Is my son actually my brother? Is my daughter my sister?
No, I don’t live in a shotgun shack in the Appalachians with my wife and the hunting dogs. This is a real question that has been stuck in my craw for some time. Allow me to explain.
Since I began the journey of parenthood over 13 years ago, my attitude about parenting has evolved. When my offspring were very small, I tended to consider them much like pets. They made strange noises, broke things, and just generally needed the basics of discipline to mold their behavior into something more “human-like.” As they grew out of this stage and gained more forms of intelligible expression, I began to think of them more as carbon copies of my wife and I. They parroted back much of what we said, and I saw more of myself or their mother in their actions and words.
The carbon copy stage passed, and my kids just kept growing. I have tried not feeding them, but their pant legs and sleeves just keep getting shorter. Their personalities are growing as strong as their abilities to express them. My kids are more and more distinct from their parents with each passing day. Because their hearts and dreams are still so tender, I find myself acting a lot more like a cheerleader now, encouraging them in their own interests and talents.
I think I can see the next evolutionary stage, and this stage is where I wanted to focus. This phase is the brother/sister thing I was alluding to above. Follow with me here.
The Scriptures tell me that I have a Heavenly Father. I am a new spiritual creation and this relationship with Him is at least equal to, and in many ways greater than, my biological relations. It’s not spiritual incest; it is a relational redefinition. As my children grow in body and faith, they have the same Father in Heaven. They are as much the Father’s as I am. They are my siblings in Christ. I feel this is especially impactful as they journey through their teen years with me. Let me offer a picture of what this “siblings” relationship looks like to me.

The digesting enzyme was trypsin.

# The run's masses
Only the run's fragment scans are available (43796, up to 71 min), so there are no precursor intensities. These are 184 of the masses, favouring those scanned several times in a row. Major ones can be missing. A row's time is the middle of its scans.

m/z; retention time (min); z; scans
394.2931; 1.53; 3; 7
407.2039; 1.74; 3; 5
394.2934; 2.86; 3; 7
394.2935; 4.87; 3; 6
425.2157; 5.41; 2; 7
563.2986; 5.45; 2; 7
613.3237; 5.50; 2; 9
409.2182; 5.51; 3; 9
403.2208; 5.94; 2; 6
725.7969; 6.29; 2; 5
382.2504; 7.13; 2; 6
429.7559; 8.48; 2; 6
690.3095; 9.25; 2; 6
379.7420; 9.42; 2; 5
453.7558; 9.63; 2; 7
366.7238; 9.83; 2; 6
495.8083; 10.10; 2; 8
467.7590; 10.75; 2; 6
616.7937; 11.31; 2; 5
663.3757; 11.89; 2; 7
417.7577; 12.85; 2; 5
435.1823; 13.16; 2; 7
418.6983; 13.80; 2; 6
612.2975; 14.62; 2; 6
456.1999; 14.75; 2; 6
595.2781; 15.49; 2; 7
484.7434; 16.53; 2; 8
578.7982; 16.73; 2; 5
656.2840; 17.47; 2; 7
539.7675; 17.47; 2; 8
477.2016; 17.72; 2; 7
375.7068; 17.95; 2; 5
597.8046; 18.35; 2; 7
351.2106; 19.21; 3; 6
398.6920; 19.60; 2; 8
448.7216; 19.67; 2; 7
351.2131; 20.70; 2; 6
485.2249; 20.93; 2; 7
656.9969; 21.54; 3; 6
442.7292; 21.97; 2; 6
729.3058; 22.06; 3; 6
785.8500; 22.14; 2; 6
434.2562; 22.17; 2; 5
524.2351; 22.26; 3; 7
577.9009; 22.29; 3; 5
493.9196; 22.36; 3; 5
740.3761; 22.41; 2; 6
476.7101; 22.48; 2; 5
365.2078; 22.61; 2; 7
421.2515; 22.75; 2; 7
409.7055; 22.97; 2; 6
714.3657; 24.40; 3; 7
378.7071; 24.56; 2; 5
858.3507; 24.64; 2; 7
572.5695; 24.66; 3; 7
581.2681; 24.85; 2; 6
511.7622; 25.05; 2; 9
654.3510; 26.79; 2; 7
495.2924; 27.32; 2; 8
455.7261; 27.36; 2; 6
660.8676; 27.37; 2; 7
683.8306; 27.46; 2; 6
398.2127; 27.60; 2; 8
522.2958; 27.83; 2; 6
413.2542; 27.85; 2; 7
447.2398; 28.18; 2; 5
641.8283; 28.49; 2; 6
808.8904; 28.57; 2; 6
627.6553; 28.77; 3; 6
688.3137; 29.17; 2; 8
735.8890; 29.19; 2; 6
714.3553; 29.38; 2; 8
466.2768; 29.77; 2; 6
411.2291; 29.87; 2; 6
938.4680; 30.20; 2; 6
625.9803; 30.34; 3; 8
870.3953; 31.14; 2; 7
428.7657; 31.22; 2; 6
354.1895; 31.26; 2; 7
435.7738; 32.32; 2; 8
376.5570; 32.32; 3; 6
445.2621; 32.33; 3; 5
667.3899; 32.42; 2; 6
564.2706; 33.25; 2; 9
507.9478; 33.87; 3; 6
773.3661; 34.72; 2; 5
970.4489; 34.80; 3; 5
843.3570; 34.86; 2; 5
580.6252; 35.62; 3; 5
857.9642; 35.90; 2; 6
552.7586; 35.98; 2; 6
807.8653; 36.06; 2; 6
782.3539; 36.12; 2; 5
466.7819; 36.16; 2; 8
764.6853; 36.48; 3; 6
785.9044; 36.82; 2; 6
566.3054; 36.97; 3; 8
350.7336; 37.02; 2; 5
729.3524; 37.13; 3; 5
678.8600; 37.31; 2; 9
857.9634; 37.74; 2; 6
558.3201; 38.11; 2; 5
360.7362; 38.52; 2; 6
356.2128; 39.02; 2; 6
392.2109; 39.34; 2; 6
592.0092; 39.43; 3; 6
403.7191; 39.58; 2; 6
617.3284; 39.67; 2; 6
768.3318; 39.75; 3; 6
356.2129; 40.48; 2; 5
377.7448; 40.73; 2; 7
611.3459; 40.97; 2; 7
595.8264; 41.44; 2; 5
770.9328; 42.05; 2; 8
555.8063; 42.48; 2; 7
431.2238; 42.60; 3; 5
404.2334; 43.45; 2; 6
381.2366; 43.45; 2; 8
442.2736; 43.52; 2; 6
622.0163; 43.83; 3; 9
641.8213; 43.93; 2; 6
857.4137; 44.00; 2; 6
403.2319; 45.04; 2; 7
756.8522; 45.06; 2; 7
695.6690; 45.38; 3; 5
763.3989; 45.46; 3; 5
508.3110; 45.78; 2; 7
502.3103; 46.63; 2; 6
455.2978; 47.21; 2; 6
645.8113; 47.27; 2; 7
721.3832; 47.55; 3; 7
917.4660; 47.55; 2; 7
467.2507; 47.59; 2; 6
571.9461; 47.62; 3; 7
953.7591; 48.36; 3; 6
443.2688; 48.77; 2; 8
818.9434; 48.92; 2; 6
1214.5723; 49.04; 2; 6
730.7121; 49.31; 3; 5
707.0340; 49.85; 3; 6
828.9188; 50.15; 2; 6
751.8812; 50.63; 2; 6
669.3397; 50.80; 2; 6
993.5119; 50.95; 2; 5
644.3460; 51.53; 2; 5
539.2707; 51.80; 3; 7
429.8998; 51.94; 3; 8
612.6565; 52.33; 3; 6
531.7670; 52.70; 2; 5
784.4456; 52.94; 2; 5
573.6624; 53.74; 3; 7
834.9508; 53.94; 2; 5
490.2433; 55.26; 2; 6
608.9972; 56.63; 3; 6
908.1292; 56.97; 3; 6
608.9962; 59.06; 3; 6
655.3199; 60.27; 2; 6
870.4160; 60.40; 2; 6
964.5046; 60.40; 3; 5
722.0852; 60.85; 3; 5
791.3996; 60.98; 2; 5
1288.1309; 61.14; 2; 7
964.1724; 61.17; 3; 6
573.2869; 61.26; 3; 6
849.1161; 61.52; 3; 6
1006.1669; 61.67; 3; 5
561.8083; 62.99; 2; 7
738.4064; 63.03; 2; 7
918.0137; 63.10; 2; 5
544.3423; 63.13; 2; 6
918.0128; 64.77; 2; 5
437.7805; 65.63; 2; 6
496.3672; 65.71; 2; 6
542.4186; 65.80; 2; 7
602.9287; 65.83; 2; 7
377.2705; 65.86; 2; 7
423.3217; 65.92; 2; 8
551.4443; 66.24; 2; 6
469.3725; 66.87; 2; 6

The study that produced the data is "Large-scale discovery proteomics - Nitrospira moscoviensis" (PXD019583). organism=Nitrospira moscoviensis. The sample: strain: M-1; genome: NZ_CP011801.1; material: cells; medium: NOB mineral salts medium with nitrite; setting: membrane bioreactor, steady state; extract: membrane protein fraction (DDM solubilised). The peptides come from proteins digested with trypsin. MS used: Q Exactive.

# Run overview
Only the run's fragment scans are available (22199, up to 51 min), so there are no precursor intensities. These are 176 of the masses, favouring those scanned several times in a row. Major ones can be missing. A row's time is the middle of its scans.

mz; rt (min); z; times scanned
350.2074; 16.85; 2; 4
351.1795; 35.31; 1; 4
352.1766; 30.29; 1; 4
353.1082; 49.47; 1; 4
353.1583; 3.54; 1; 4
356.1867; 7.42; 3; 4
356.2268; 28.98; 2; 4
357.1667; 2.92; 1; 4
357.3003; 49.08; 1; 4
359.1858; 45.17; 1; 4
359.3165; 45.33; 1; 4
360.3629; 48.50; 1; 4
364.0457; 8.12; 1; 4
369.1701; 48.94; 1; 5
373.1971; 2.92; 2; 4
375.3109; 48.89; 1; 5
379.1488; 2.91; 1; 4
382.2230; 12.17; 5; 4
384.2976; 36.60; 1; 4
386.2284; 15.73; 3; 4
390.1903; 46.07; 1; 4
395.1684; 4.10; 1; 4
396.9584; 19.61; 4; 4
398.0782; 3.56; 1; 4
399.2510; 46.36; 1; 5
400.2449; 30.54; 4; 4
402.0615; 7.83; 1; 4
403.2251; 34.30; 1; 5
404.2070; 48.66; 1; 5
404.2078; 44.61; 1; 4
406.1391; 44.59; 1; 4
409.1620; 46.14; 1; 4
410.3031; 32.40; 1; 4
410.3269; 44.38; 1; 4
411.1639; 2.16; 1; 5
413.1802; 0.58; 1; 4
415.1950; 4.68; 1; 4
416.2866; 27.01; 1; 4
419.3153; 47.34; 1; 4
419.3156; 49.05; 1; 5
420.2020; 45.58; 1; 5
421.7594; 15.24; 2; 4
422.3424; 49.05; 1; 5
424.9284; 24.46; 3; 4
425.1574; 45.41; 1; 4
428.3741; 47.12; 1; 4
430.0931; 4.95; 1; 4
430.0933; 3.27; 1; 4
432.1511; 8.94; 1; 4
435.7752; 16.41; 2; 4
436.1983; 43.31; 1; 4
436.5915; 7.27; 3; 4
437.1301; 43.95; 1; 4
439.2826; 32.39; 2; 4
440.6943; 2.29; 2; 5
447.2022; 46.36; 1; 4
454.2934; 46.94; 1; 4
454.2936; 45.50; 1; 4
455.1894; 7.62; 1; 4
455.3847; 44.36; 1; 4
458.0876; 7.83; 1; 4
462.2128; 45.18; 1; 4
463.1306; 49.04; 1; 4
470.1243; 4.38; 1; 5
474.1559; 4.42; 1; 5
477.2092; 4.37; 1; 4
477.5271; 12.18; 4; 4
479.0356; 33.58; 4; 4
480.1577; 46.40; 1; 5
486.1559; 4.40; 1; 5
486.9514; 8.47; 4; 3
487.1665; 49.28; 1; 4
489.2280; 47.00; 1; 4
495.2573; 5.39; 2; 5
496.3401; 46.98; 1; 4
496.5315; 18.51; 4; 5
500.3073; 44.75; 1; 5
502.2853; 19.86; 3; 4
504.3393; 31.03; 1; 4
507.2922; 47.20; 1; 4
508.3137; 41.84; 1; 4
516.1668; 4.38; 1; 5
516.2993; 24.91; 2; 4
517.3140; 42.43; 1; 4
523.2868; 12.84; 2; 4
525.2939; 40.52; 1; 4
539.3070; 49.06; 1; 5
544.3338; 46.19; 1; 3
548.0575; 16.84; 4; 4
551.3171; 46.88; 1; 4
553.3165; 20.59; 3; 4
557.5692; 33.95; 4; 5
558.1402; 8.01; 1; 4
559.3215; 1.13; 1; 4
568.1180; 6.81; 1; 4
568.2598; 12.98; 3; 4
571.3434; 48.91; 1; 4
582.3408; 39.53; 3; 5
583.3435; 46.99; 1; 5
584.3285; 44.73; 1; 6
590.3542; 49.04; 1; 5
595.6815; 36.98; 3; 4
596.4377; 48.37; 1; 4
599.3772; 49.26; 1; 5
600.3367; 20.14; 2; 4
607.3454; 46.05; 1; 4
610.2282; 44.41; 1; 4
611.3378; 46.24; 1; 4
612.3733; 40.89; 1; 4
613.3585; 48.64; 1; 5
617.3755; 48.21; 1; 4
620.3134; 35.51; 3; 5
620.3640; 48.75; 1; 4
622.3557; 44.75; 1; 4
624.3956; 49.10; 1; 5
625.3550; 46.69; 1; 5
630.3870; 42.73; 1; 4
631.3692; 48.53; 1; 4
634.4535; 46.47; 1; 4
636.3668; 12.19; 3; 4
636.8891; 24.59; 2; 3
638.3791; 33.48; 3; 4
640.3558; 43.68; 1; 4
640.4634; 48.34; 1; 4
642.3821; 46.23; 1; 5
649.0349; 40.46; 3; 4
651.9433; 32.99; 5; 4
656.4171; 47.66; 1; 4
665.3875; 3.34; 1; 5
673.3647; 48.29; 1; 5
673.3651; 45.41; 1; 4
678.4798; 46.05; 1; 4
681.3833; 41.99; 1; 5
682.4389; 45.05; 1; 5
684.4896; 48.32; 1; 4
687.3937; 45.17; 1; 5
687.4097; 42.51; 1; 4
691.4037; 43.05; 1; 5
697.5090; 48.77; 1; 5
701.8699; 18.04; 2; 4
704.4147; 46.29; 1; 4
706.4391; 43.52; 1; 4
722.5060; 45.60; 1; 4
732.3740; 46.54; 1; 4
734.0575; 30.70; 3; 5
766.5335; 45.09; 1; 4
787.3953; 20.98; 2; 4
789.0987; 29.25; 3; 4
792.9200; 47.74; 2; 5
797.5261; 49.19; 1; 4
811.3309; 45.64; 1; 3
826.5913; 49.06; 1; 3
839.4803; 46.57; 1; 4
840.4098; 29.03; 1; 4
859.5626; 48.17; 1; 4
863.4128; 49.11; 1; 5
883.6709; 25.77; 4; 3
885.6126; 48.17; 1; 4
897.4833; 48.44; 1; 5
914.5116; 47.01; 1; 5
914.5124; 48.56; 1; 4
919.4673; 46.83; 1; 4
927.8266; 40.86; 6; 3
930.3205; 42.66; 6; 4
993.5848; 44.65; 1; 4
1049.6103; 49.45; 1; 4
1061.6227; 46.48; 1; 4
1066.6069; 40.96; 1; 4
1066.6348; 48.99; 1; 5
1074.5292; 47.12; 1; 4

As they begin to wrestle with their burgeoning adulthood in earnest, I am not burdened trying to act like I have all the answers. I am freed from feeling that I must always be “above” them somehow. They have transitioned from seeming like possessions, to my parental responsibility, to disciples, to friends.
I can talk to them as a fellow traveler on the Way. I can talk about my failures, past and present. I can tell them what I learned about God’s grace in those times. I can share the things I love with them, and learn to enjoy the things they love.
Now, all of this is not to say that all of parenting completely evolves into being friends. I am not advocating that parental responsibility dissolves into being pals who wear the same clothes and play the same video games every day. Frankly, that is lame. Every child needs a parent, no matter what age.
What I am offering is another facet of the relationship I hope develops between parents and their teenage adults. As adulthood descends on us, adult thoughts and concerns come with it. Parents know this, but don’t always recognize it in their kids or know how to assuage it. I hope that as we interact with our brothers and sisters in Christ (those that are our offspring), these interactions will bring more understanding as equals.
I think Dad would approve.
What are you looking forward to as your own fellow travelers begin to journey into adulthood?
Patrick Koschak has enjoyed more than 15 years of marriage with his high school sweetheart, Rachael, and they share three children, ages 9-13. Patrick studied Biblical Studies and Greek at Multnomah University in Portland, Oregon.
Mr. Koschak has been teaching Humanities since 2008 at the Garden School, where he is affectionately known as “Mr. K.” Mr. K’s teaching is occasionally unorthodox, often cerebral, but always heartfelt.
“Teaching has been one of the deep joys of my life. I am deeply humbled by the opportunity to influence and inspire these young leaders. I am very blessed.” – Mr. K